activation energy


activation energy

noun

Definition of ACTIVATION ENERGY

:  the minimum amount of energy required to convert a normal stable molecule into a reactive molecule

First Known Use of ACTIVATION ENERGY

1924

ac·ti·va·tion energy

noun \ˌak-tə-ˈvā-shən-\   (Medical Dictionary)

Medical Definition of ACTIVATION ENERGY

: the minimum amount of energy required to convert a normal stable molecule into a reactive molecule—called also energy of activation

activation energy

noun    (Concise Encyclopedia)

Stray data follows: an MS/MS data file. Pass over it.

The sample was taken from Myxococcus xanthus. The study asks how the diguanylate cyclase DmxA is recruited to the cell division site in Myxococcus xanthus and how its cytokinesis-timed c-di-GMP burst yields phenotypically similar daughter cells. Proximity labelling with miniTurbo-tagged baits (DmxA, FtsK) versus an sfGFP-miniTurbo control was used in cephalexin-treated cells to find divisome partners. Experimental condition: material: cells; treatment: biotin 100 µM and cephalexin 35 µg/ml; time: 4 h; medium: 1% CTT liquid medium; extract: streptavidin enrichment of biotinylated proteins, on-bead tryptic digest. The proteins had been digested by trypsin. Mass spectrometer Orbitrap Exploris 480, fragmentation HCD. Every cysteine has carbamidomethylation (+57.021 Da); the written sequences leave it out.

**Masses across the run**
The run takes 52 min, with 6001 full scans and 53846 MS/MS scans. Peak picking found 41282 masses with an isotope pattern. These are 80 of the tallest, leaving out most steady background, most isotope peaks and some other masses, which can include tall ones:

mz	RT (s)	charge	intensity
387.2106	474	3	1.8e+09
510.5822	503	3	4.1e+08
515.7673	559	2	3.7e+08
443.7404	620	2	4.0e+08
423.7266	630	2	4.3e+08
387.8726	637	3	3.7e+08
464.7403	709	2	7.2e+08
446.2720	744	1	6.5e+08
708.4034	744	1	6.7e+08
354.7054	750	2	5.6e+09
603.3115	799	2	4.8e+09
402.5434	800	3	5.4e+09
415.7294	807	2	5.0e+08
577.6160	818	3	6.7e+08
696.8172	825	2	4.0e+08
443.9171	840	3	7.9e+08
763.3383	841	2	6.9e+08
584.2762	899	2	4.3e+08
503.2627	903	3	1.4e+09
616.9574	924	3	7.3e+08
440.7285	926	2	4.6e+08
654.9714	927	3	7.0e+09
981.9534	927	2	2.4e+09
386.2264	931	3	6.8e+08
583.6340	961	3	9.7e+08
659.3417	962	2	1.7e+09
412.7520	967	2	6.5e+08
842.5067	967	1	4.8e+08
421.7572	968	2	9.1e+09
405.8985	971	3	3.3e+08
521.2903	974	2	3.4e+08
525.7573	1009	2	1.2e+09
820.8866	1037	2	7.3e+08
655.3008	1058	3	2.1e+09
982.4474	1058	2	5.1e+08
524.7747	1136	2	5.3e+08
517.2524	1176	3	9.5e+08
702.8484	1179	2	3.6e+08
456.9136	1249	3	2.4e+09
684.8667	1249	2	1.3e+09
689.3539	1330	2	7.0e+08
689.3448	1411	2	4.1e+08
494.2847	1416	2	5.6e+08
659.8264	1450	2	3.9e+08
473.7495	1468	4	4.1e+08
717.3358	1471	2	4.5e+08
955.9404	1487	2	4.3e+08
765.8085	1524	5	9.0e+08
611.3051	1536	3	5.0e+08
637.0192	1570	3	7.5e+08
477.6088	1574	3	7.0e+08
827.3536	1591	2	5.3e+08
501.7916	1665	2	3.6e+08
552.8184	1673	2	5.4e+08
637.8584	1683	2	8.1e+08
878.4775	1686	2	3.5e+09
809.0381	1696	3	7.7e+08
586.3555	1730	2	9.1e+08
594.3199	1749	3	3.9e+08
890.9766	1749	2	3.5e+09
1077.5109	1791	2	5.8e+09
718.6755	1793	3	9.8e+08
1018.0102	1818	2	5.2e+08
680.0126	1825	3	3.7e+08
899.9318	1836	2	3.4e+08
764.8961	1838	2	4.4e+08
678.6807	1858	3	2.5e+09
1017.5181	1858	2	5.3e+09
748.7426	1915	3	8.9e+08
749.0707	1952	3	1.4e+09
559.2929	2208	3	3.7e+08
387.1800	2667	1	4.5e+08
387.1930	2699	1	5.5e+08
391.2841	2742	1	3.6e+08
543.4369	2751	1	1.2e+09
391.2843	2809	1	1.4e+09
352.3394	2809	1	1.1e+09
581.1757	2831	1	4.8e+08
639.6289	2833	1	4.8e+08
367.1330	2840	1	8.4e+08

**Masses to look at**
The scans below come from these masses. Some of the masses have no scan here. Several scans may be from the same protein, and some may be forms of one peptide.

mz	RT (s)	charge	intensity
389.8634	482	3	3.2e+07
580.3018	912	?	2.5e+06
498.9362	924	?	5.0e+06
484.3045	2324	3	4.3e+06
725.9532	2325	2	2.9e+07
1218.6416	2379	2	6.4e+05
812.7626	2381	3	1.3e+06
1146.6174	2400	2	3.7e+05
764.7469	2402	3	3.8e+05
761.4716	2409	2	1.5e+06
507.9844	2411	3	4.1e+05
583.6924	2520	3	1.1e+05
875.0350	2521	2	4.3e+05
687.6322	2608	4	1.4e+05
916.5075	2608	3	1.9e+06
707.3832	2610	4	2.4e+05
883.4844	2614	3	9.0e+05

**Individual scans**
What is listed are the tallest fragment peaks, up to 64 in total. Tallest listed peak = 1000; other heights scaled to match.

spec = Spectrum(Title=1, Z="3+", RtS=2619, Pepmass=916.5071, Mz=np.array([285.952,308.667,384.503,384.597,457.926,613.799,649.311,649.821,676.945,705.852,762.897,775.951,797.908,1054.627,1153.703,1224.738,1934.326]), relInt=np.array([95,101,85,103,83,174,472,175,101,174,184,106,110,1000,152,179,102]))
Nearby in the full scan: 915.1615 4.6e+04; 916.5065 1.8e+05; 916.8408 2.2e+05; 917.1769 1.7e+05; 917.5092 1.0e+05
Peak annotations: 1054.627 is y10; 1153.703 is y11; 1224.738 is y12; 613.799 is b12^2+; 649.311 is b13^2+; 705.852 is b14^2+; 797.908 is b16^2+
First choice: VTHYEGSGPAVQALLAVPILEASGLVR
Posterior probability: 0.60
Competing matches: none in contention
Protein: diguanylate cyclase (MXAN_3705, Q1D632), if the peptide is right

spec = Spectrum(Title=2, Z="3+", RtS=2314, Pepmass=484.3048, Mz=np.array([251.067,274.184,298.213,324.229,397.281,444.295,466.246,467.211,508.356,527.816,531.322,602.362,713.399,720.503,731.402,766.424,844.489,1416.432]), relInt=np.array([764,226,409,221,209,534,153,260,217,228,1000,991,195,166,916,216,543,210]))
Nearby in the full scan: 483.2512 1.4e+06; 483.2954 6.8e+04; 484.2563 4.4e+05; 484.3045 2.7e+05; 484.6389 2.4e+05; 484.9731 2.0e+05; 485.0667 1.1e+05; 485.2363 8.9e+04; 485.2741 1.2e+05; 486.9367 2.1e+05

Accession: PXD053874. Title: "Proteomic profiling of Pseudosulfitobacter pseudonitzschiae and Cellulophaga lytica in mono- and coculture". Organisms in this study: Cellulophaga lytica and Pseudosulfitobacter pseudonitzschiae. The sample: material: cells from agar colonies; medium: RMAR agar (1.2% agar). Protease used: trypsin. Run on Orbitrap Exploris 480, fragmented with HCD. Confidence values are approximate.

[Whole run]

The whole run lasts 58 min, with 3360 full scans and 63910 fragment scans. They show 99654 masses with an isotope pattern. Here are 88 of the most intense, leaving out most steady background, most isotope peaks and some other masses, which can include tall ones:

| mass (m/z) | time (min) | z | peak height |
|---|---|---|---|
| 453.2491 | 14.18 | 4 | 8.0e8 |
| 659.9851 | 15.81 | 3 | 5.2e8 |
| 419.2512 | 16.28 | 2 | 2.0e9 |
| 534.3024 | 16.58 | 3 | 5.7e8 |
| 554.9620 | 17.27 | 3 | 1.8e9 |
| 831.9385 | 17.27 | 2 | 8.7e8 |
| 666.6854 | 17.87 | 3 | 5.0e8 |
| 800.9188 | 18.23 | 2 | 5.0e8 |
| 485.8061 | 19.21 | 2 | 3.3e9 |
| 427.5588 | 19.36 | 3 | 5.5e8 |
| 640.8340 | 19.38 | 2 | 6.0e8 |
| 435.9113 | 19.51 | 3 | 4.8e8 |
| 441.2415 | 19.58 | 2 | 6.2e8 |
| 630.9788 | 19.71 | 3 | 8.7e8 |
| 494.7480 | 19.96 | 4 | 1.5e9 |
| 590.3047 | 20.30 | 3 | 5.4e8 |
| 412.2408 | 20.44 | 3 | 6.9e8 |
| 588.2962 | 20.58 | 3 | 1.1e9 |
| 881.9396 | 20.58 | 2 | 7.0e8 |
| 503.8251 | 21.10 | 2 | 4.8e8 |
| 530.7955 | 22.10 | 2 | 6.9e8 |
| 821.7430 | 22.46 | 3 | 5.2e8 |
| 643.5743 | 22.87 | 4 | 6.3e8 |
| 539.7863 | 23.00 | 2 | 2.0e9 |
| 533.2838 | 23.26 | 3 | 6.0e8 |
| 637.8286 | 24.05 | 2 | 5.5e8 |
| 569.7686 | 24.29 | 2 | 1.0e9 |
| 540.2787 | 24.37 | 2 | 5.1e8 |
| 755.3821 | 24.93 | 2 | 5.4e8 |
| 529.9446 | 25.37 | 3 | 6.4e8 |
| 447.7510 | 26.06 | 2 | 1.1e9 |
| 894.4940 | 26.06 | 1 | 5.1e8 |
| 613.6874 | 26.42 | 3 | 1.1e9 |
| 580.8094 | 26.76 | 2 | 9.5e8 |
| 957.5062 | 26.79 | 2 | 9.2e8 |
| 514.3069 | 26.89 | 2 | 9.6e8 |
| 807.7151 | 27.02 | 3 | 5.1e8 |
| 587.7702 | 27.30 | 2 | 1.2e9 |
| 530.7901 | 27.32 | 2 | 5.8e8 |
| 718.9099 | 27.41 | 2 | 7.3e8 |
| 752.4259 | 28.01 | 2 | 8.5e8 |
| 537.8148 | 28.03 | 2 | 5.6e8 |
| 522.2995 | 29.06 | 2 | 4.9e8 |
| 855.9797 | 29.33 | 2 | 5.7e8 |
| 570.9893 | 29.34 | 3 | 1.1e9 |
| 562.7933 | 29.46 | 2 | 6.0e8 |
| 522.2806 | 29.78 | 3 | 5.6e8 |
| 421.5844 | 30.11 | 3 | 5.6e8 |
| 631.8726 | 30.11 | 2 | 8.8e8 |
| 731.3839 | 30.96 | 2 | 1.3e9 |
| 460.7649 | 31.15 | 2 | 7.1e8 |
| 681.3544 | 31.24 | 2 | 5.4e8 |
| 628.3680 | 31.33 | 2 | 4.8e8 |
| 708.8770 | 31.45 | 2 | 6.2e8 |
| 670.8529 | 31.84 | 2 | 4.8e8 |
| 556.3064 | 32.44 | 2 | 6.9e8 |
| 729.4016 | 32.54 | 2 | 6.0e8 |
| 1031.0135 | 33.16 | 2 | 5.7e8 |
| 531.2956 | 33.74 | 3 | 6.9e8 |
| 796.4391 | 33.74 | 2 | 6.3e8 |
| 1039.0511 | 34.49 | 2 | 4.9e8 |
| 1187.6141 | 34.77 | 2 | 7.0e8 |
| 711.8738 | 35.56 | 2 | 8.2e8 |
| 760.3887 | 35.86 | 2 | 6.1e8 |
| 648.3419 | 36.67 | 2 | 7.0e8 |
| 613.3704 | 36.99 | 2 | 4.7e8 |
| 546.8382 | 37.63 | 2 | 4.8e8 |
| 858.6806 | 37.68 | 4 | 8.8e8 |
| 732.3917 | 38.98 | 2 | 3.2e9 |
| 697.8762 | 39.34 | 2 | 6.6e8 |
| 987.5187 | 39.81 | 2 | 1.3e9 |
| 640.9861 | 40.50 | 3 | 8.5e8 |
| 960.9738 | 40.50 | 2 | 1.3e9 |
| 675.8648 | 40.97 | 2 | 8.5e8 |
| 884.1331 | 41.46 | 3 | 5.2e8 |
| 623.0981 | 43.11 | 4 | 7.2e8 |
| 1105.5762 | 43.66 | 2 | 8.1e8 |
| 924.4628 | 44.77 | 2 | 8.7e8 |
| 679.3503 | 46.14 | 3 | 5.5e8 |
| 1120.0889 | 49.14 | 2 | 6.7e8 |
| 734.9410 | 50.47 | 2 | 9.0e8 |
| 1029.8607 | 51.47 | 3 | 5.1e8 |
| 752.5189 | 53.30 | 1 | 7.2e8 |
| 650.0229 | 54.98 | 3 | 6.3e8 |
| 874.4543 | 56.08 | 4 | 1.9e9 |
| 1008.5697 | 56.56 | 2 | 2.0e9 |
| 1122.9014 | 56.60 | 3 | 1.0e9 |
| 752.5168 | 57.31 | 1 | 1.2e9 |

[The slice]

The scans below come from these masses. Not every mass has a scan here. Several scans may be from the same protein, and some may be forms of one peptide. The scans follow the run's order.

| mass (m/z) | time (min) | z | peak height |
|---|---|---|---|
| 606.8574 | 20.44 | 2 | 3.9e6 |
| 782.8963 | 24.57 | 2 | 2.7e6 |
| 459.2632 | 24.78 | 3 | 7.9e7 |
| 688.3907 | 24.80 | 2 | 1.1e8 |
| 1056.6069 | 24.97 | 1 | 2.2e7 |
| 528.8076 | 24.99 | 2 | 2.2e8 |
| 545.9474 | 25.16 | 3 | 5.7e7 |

Minimum amount of energy (heat, electromagnetic radiation, or electrical energy) required to activate atoms or molecules to a condition in which it is equally likely that they will undergo chemical reaction or transport as it is that they will return to their original state. Chemists posit a transition state between the initial conditions and the product conditions and theorize that the activation energy is the amount of energy required to boost the initial materials “uphill” to the transition state; the reaction then proceeds “downhill” to form the product materials. Catalysts (including enzymes) lower the activation energy by altering the transition state. Activation energies are determined by experiments that measure them as the constant of proportionality in the equation describing the dependence of reaction rate on temperature, proposed by Svante Arrhenius. See also entropy, heat of reaction.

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